Aug. 24th, 2009

demonborntwice: (faraway)
Throughout my admittedly short life, I've had ample experience and exposure to death of all kinds.  Many might consider this to not be the best time to bring up the subject of killing, what with the rash of violence that has plagued us recently, but I have to disagree.  This is precisely the time to discuss what it means and what it implies to kill.

First, to call anyone a killer requires a somewhat more specific definition.  There's the unspoken acknowledgment that almost every animal benefits from the death of others.  Uprooting plants, destroying intruding bacteria, eating meat, making paper, whatever else.  Animal life is predicated on death.  This is not a unique sin to humanity, but humans, in their penchant for creating sophisticated cultures, have gone one step further.

I have heard of the saying that "Great minds discuss ideas.  Mediocre minds discuss events.  Small minds discuss people."  With a small change, this also defines the status of a killer.  Mere warped reprobates - like our late Birdman - kill people.  It was in his nature; the ending of human lives amused him, fulfilled him, defined him.  For all his power, he was a small mind bearing a small knife.

CARP and other such reactionary groups - as well as those who move to redress wrongs for justice's sake - seek to kill an event.  CARP's maddened frenzy was an attempt to undo the tragedy of the giant's first attack, by blaming those of us who came with it.  Much like those in America who prayed for deliverance from some immaterial "Yellow Peril," these people are consumed by fear.  The perceived ending of their suffering defines their actions, and has the potential to spark greater hysteria, whether for or against.  By contrast, the police has worked to erase violence and fear among us, to preserve our peace and security in face of opposition.  This guardianship defines them, the parent embracing the crying child.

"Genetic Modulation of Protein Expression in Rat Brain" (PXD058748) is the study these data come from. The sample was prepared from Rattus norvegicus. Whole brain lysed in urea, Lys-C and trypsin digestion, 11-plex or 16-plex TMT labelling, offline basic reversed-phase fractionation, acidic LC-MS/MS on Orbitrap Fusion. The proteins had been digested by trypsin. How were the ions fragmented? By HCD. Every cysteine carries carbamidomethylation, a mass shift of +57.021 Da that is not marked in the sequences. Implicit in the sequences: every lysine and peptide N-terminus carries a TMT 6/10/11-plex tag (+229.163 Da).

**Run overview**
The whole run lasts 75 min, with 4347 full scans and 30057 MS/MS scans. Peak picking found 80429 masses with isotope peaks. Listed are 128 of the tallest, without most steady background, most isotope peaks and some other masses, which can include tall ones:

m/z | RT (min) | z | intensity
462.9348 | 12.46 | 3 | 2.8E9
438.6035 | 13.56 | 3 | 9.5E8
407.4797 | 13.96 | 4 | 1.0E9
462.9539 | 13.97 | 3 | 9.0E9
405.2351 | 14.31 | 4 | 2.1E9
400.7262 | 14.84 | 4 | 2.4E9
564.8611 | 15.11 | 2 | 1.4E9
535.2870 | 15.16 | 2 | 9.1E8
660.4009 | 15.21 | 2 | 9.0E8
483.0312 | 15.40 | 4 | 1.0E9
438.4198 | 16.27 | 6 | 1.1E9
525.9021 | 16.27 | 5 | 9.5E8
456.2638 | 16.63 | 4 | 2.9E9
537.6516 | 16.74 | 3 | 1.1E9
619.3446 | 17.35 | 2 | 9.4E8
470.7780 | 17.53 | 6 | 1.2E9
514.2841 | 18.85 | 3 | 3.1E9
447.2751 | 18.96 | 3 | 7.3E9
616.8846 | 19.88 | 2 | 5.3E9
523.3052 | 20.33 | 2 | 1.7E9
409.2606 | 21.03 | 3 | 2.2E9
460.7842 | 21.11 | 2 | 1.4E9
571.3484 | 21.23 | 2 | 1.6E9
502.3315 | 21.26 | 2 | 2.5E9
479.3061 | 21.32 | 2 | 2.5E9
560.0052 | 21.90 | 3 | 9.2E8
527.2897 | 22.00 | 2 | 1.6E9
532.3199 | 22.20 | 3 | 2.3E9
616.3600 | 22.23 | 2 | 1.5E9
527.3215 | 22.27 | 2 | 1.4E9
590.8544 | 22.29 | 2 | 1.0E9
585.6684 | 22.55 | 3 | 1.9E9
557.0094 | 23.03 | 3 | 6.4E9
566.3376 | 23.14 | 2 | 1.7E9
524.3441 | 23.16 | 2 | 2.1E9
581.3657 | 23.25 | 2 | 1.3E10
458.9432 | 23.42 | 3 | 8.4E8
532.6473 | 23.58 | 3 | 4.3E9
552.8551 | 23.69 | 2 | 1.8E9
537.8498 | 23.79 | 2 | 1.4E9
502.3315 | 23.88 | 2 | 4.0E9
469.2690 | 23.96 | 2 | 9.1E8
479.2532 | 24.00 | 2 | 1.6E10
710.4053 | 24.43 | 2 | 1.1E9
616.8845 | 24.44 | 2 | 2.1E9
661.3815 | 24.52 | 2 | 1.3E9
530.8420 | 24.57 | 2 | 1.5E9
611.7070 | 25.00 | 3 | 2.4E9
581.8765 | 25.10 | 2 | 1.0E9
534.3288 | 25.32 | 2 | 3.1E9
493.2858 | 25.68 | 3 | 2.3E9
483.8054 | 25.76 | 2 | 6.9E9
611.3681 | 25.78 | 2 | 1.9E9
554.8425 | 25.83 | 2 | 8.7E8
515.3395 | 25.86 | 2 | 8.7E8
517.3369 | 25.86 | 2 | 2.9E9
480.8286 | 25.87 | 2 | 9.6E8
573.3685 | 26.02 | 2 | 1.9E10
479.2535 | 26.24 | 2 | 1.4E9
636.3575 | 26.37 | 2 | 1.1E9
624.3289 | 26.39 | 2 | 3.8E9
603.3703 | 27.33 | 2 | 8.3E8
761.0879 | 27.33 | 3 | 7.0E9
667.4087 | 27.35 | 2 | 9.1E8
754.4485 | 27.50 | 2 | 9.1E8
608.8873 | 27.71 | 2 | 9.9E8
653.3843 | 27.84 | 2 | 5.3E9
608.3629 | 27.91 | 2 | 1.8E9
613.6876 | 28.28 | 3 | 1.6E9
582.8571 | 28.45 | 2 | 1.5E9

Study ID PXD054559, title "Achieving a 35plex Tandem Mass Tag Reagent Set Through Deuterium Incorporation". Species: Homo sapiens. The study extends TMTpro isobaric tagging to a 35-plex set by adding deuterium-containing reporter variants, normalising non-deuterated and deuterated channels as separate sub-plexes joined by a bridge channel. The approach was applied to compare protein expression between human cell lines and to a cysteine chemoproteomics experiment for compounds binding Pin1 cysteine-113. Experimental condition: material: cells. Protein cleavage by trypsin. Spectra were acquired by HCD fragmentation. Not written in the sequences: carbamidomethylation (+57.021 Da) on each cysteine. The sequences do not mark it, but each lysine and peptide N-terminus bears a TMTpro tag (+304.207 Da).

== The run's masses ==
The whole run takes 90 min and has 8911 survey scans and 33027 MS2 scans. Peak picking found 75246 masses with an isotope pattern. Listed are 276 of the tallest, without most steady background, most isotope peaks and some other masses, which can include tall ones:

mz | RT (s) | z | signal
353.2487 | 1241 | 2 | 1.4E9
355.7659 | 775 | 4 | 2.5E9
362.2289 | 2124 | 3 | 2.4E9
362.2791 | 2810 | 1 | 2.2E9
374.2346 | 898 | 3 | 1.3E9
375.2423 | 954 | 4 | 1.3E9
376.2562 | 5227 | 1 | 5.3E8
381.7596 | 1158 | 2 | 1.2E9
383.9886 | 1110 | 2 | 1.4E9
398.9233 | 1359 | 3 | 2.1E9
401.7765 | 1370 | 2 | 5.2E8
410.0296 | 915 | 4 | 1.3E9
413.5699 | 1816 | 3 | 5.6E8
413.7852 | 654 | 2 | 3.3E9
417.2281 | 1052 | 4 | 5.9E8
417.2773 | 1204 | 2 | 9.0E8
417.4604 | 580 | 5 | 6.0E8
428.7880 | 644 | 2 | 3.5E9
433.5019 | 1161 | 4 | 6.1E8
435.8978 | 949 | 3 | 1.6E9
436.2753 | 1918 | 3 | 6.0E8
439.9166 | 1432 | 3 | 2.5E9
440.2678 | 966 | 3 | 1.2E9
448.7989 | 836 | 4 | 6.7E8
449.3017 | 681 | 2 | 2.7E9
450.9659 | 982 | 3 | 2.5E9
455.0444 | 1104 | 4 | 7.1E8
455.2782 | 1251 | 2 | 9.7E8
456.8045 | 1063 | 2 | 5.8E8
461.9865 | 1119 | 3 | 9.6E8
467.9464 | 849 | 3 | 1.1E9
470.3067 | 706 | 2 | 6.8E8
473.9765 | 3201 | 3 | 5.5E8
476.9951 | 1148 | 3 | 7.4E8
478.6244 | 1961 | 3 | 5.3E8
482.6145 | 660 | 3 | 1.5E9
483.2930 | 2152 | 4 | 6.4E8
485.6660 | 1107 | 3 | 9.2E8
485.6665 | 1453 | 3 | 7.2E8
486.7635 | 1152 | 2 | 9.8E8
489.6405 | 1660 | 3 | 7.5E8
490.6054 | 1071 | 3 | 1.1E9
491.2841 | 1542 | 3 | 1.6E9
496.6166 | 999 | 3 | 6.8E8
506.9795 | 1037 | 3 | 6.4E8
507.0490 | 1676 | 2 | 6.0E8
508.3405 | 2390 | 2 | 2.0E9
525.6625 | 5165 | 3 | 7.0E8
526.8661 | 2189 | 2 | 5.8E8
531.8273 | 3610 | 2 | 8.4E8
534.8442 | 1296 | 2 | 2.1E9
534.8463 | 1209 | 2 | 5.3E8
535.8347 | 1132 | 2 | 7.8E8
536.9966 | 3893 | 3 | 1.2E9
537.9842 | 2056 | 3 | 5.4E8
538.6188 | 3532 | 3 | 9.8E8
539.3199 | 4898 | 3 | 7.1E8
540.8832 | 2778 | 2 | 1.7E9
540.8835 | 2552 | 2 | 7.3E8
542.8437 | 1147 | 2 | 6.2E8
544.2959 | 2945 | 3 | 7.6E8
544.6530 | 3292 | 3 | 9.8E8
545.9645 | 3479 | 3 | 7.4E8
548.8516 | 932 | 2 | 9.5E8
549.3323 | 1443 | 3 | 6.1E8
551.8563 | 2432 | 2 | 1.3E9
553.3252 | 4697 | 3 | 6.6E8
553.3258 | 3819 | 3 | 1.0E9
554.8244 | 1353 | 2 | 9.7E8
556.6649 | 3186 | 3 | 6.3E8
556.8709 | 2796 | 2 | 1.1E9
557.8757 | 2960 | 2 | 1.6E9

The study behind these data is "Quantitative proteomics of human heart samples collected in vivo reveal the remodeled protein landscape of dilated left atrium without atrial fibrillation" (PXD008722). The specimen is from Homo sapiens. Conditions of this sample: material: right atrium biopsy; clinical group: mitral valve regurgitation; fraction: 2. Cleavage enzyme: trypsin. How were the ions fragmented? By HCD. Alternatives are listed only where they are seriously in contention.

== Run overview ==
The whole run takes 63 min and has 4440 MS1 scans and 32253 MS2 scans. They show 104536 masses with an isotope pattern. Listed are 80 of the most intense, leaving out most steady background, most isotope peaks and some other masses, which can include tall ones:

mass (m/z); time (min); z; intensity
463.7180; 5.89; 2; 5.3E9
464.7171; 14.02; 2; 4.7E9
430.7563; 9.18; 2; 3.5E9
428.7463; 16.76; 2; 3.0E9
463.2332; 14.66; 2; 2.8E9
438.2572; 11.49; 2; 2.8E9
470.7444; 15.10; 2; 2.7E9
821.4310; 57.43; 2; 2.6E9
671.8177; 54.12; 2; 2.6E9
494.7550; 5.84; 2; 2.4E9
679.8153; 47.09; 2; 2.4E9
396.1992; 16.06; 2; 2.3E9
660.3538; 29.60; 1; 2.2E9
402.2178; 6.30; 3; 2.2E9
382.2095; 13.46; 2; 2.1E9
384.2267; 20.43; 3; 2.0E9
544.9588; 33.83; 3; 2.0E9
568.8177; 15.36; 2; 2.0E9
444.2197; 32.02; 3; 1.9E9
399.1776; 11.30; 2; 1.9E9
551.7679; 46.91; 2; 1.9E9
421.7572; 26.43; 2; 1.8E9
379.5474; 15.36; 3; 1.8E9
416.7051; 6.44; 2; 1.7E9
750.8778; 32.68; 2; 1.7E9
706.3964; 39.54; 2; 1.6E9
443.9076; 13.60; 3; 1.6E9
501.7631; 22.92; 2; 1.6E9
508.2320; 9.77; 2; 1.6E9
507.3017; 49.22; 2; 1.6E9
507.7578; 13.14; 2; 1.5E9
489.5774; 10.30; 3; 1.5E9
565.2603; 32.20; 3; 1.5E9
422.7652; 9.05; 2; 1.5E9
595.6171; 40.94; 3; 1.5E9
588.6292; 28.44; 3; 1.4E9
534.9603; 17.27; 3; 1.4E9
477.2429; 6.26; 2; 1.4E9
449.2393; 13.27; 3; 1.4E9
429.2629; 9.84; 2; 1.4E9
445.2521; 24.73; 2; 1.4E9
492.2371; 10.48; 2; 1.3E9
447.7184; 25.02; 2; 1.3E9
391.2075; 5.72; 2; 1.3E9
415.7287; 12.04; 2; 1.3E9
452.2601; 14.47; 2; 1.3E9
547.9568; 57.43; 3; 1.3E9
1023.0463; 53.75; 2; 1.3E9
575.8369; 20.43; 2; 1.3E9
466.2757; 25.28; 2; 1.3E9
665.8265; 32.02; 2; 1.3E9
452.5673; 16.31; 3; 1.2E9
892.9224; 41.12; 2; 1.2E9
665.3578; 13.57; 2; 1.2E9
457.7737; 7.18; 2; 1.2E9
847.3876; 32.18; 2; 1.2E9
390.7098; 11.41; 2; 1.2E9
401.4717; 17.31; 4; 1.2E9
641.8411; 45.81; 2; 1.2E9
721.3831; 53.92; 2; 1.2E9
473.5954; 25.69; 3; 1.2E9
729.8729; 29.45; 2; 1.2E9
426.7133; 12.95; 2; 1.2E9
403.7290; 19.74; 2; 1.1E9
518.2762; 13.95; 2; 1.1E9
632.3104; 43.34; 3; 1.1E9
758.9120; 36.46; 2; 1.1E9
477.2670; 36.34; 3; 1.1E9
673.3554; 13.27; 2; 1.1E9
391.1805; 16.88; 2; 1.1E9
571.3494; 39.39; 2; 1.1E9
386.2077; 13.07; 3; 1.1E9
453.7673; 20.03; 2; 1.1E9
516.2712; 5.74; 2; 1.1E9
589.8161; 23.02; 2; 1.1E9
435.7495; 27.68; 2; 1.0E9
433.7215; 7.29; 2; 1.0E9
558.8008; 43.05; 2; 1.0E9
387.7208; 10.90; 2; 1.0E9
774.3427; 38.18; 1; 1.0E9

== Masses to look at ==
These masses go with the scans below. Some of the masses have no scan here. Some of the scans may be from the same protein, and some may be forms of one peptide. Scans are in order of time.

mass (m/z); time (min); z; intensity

This brings us to the last category: revolutionaries.

From what I've seen of the world, revolutionaries are the most esoteric killers of all.  They attempt to kill ideas - time, in a manner of speaking.  The turning of the wheels of culture - of human society - moves in fits and starts, and all because of them.  It is through their efforts that an era begins, and in many cases, an era ends.  Whether for good or ill, they shape the world for generations after their deaths.  The example in this case, though I might attract some ire, is Zero and his Black Knights.  They have some partnership with the police here, and act as assistants, but it's obvious from Zero's manner of speaking that his aims in his homeland were far greater.  I have heard snatches of stories: tyranny, intrigue, and oppression, all of which Zero has striven to combat.  Whether or not he has succeeded is not within my expertise to answer, and neither are his true intentions here.  I doubt, however, that he has any more opportunity than any of us to create such a grand cage of oppression as many have shown that they fear.

By now, I would guess that any reading this are now asking one question: what significance does this have to our current situation?

Absolutely nothing.  It's just a thought I had. 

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Naoki Kashima

May 2011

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